- Last Updated: 3:36 PM, September 29, 2010
- Posted: 11:29 PM, September 28, 2010
NEWPORT, Wales — Every time Rory McIlroy opens his mouth and starts talking about Tiger Woods, it sounds as if he thinks the world’s No. 1 ranked player is washed up.
One minute the curly-haired lad from Northern Ireland is saying he’d “love to play” against Woods at the Ryder Cup, and now he’s talking about how the aura Woods once enjoyed “is probably gone.”
Woods has heard McIlroy’s chatter and it sounds as if he’s ready to do something about it at the 38th Ryder Cup at Celtic Manor. When someone asked Woods yesterday for his reaction to McIlroy wanting to play against him this weekend, Woods responded yesterday with a curt, “Me, too.”
Woods smiled while he said it. It was one of those steely-eyed “Bring it on” grins that suggested he’s ready to make the 21-year-old have a little more respect for his elders. After failing to qualify for the Tour Championship, Woods spent last week working with swing instructor Sean Foley and has arrived in Wales feeling as good about his game as he has all year.
“We worked a little bit over the weekend and did some good work,” Woods said. “[I] feel good coming in.”
He’s coming into the most unique Ryder Cup of his career. It’s his sixth overall, but first since missing the Americans’ 2008 victory at Valhalla because of a knee injury, his first as a captain’s pick after not earning enough points to automatically qualify; and his first since his well-publicized sex scandal that ultimately caused his divorce.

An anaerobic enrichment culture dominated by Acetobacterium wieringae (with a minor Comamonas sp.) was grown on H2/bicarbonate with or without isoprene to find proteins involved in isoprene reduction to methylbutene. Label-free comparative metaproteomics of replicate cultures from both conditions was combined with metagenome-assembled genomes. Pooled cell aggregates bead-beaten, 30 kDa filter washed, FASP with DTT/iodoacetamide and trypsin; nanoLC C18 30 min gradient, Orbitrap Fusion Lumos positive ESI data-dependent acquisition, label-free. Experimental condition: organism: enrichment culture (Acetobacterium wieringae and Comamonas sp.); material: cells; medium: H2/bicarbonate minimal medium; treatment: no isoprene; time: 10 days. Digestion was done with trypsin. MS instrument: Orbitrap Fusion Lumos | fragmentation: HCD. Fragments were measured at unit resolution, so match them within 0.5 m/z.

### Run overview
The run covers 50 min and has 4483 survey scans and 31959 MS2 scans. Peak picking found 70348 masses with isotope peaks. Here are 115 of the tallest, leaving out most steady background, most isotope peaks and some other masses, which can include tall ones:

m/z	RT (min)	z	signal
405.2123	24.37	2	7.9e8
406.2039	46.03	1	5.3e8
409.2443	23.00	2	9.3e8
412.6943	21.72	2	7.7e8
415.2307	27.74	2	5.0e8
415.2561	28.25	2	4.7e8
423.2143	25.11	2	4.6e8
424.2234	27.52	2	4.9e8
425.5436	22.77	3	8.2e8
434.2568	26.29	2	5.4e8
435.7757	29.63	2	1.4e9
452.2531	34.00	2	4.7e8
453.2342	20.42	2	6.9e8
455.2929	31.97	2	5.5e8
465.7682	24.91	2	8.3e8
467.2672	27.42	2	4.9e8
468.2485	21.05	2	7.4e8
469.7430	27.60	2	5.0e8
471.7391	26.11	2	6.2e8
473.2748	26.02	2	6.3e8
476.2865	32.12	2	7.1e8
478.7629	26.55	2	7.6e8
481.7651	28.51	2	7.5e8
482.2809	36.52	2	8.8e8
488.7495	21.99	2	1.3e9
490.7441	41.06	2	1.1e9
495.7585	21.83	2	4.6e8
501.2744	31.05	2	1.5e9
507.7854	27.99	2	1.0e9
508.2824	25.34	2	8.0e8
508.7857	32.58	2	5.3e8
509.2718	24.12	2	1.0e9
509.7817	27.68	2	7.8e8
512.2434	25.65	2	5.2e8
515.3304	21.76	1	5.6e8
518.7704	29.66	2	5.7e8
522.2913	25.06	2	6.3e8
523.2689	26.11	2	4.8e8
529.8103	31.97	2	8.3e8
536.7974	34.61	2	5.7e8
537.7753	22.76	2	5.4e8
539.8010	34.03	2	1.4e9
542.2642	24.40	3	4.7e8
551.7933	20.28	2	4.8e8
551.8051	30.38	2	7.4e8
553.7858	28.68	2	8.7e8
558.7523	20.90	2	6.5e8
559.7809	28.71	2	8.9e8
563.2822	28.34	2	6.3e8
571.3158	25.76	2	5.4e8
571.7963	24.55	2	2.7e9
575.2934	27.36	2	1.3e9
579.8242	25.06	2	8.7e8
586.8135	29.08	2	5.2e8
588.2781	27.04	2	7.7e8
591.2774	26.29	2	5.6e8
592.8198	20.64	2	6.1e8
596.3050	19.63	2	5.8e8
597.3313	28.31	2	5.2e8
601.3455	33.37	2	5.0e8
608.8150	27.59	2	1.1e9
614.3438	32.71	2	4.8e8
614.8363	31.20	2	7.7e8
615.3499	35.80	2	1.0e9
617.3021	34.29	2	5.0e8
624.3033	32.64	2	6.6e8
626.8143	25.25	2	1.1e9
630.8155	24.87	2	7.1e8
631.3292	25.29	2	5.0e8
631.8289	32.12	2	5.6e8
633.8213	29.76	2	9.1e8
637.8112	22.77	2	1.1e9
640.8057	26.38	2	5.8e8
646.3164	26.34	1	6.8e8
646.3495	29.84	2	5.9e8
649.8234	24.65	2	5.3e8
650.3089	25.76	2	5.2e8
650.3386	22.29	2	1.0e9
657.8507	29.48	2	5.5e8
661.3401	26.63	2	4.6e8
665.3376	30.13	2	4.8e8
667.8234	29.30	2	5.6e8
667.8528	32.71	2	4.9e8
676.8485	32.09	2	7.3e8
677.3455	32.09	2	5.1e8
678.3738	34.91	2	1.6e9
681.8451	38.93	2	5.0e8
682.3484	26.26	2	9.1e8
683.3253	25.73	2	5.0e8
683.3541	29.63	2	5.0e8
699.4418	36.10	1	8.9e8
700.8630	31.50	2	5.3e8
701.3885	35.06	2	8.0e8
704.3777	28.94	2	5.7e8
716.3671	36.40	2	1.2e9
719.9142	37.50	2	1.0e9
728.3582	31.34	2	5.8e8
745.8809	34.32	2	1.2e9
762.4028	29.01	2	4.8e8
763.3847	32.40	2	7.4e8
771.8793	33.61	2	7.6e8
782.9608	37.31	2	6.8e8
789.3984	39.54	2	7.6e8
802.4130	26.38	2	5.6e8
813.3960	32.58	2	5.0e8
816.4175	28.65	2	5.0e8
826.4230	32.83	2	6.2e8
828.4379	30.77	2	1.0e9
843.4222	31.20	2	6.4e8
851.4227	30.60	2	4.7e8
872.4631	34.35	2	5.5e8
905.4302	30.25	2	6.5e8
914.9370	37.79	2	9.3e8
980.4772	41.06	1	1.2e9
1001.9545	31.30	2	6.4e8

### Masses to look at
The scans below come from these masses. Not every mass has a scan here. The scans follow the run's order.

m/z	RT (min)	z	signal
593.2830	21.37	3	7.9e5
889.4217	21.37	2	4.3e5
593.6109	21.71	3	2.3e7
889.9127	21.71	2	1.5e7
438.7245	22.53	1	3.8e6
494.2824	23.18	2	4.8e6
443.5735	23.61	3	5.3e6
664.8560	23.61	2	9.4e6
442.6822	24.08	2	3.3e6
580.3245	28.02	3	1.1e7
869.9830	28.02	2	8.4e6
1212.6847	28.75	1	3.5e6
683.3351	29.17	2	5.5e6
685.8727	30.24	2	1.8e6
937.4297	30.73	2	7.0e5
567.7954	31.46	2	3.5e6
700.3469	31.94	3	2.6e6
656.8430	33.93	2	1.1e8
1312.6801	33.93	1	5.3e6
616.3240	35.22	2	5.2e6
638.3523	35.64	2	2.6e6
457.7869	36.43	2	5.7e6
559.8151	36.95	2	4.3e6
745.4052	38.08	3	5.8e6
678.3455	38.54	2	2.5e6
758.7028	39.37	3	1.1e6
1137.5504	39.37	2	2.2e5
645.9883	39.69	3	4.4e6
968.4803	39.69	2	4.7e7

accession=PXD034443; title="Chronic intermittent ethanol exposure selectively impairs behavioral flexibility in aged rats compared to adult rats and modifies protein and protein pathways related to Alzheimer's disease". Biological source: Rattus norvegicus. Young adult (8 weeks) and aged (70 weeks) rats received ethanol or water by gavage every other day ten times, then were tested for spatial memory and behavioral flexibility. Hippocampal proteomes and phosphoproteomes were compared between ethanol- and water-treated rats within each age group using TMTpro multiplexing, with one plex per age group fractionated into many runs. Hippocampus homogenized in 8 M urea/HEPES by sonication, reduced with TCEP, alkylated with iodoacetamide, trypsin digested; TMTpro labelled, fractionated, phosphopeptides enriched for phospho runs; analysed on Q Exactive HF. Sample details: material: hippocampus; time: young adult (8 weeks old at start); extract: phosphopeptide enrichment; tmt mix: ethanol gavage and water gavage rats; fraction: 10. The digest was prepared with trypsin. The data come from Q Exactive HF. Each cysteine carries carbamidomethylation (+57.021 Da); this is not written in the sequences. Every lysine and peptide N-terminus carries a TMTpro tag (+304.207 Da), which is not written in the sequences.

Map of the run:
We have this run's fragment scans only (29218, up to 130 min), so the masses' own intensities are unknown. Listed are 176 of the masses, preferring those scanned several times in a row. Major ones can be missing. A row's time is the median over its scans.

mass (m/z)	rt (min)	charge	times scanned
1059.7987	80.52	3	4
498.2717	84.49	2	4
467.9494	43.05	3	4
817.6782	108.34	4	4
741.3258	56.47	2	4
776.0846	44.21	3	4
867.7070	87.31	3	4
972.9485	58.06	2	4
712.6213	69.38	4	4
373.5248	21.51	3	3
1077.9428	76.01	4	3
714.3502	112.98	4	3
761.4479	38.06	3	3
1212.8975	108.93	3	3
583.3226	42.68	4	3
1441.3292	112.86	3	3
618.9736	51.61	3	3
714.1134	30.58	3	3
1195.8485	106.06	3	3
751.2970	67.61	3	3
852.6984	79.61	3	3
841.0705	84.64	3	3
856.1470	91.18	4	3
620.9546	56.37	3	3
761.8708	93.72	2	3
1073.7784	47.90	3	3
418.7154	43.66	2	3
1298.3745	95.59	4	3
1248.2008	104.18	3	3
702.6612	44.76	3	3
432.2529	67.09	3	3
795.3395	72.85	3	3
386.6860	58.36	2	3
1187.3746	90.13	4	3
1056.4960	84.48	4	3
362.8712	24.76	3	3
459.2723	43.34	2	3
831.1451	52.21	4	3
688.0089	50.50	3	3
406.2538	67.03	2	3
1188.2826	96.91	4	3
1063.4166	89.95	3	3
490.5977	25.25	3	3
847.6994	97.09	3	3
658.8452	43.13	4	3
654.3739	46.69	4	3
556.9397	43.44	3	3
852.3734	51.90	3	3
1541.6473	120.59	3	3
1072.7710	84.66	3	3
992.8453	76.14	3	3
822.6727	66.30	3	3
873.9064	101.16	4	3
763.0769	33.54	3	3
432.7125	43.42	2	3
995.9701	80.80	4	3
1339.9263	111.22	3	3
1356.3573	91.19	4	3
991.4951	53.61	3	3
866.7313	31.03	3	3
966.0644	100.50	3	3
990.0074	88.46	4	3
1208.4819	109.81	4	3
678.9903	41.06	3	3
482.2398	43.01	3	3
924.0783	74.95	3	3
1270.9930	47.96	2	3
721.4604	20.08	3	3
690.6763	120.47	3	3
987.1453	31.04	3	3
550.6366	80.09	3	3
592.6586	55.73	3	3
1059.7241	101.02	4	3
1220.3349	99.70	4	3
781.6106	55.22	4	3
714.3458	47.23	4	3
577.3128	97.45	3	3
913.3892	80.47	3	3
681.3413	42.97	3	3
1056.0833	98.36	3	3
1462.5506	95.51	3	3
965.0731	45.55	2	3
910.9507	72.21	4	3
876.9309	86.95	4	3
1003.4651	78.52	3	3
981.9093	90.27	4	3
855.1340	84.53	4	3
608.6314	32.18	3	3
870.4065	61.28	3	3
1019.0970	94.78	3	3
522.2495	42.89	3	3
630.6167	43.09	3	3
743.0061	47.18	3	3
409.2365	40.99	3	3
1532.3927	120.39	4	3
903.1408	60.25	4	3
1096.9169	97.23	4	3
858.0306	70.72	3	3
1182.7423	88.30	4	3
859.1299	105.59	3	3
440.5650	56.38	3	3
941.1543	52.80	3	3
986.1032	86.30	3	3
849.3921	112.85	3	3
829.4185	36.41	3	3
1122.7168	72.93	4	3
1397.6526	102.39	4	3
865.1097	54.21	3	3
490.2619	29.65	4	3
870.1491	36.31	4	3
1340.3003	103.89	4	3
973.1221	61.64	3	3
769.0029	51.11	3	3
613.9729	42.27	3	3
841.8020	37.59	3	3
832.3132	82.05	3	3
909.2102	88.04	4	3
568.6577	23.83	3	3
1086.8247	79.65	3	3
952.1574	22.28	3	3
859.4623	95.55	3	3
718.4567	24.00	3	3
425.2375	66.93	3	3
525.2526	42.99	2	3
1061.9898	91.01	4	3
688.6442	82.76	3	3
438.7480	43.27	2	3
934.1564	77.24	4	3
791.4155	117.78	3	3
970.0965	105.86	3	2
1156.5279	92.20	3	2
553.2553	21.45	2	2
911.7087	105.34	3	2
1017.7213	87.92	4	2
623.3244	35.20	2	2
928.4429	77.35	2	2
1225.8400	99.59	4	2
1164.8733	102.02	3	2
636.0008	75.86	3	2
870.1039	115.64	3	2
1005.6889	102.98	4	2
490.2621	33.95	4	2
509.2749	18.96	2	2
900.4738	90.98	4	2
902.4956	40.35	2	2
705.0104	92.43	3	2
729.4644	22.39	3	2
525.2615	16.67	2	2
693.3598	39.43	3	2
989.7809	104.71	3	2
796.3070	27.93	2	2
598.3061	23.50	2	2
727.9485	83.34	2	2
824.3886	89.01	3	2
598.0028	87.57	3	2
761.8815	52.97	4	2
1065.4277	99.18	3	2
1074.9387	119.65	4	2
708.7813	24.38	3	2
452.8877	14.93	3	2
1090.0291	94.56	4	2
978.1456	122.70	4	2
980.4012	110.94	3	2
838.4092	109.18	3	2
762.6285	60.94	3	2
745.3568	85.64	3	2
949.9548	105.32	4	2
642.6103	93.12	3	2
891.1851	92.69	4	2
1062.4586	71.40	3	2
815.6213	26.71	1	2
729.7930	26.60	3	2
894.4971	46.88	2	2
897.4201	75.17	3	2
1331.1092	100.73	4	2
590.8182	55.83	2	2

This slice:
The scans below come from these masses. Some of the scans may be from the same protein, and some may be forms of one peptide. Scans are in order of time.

His troubles on the golf course prompted McIlroy six weeks ago to suggest that “anyone in the European team would fancy their chances” against Woods at the Ryder Cup. Woods reportedly was irritated enough by the comments that he confronted McIlroy in the locker room at the BMW Championship earlier this month and essentially told him, “be careful what you ask for.”
Whether McIlroy — who pointed out yesterday that his original comments came after Tiger bottomed out at Firestone and that he believes the world’s No. 1 eventually will win again — and Woods ever meet will be determined by the pairings for four-balls and foursomes on Friday and Saturday and singles matches on Sunday. Still, McIlroy likely added extra motivation for Woods to play well here, not that he needed it.
This is Woods’ last chance to salvage something out of this year, a chance to erase the notion he doesn’t have the passion for this event that other players have. Coming through for Corey Pavin, who selected him with one of his four captain’s picks, and shutting up McIlroy would be a welcomed happy ending.
“It would be great to get a win and I’m looking forward to getting out there and contributing and hopefully get some points and hopefully we can get this thing done,” Woods said.
His Ryder Cup record of 9-13-2
is as mediocre as his attitude has seemed toward the event, something Woods attributed to his age difference with former teammates. Now only Jim Furyk, 40, and Stewark Cink, 37, are older than Woods, 34. “Most of the guys that I played with my rookie year are now on the senior tour,” Woods said.
The way McIlroy has talked about him, you might think Woods is ready for the senior tour. But that may not be the only taunts he hears this week. The European crowd might have its say over Woods’ off-the-course transgressions.
“He’s likely to hear some things that aren’t very nice and could be upsetting,” said NBC golf analyst Roger Maltbie. “We hope that’s not the case. But I think he has to be prepared for that.”
Pavin has said he might not play Woods in all five matches as he has done in every other Ryder Cup. Part of it will depend on how well he drives the ball during his opening four-ball match.
“Whatever captain puts me out there however many times, hopefully that’s as many points as I can earn,” Woods said.
And maybe he can shut up McIlroy in the process.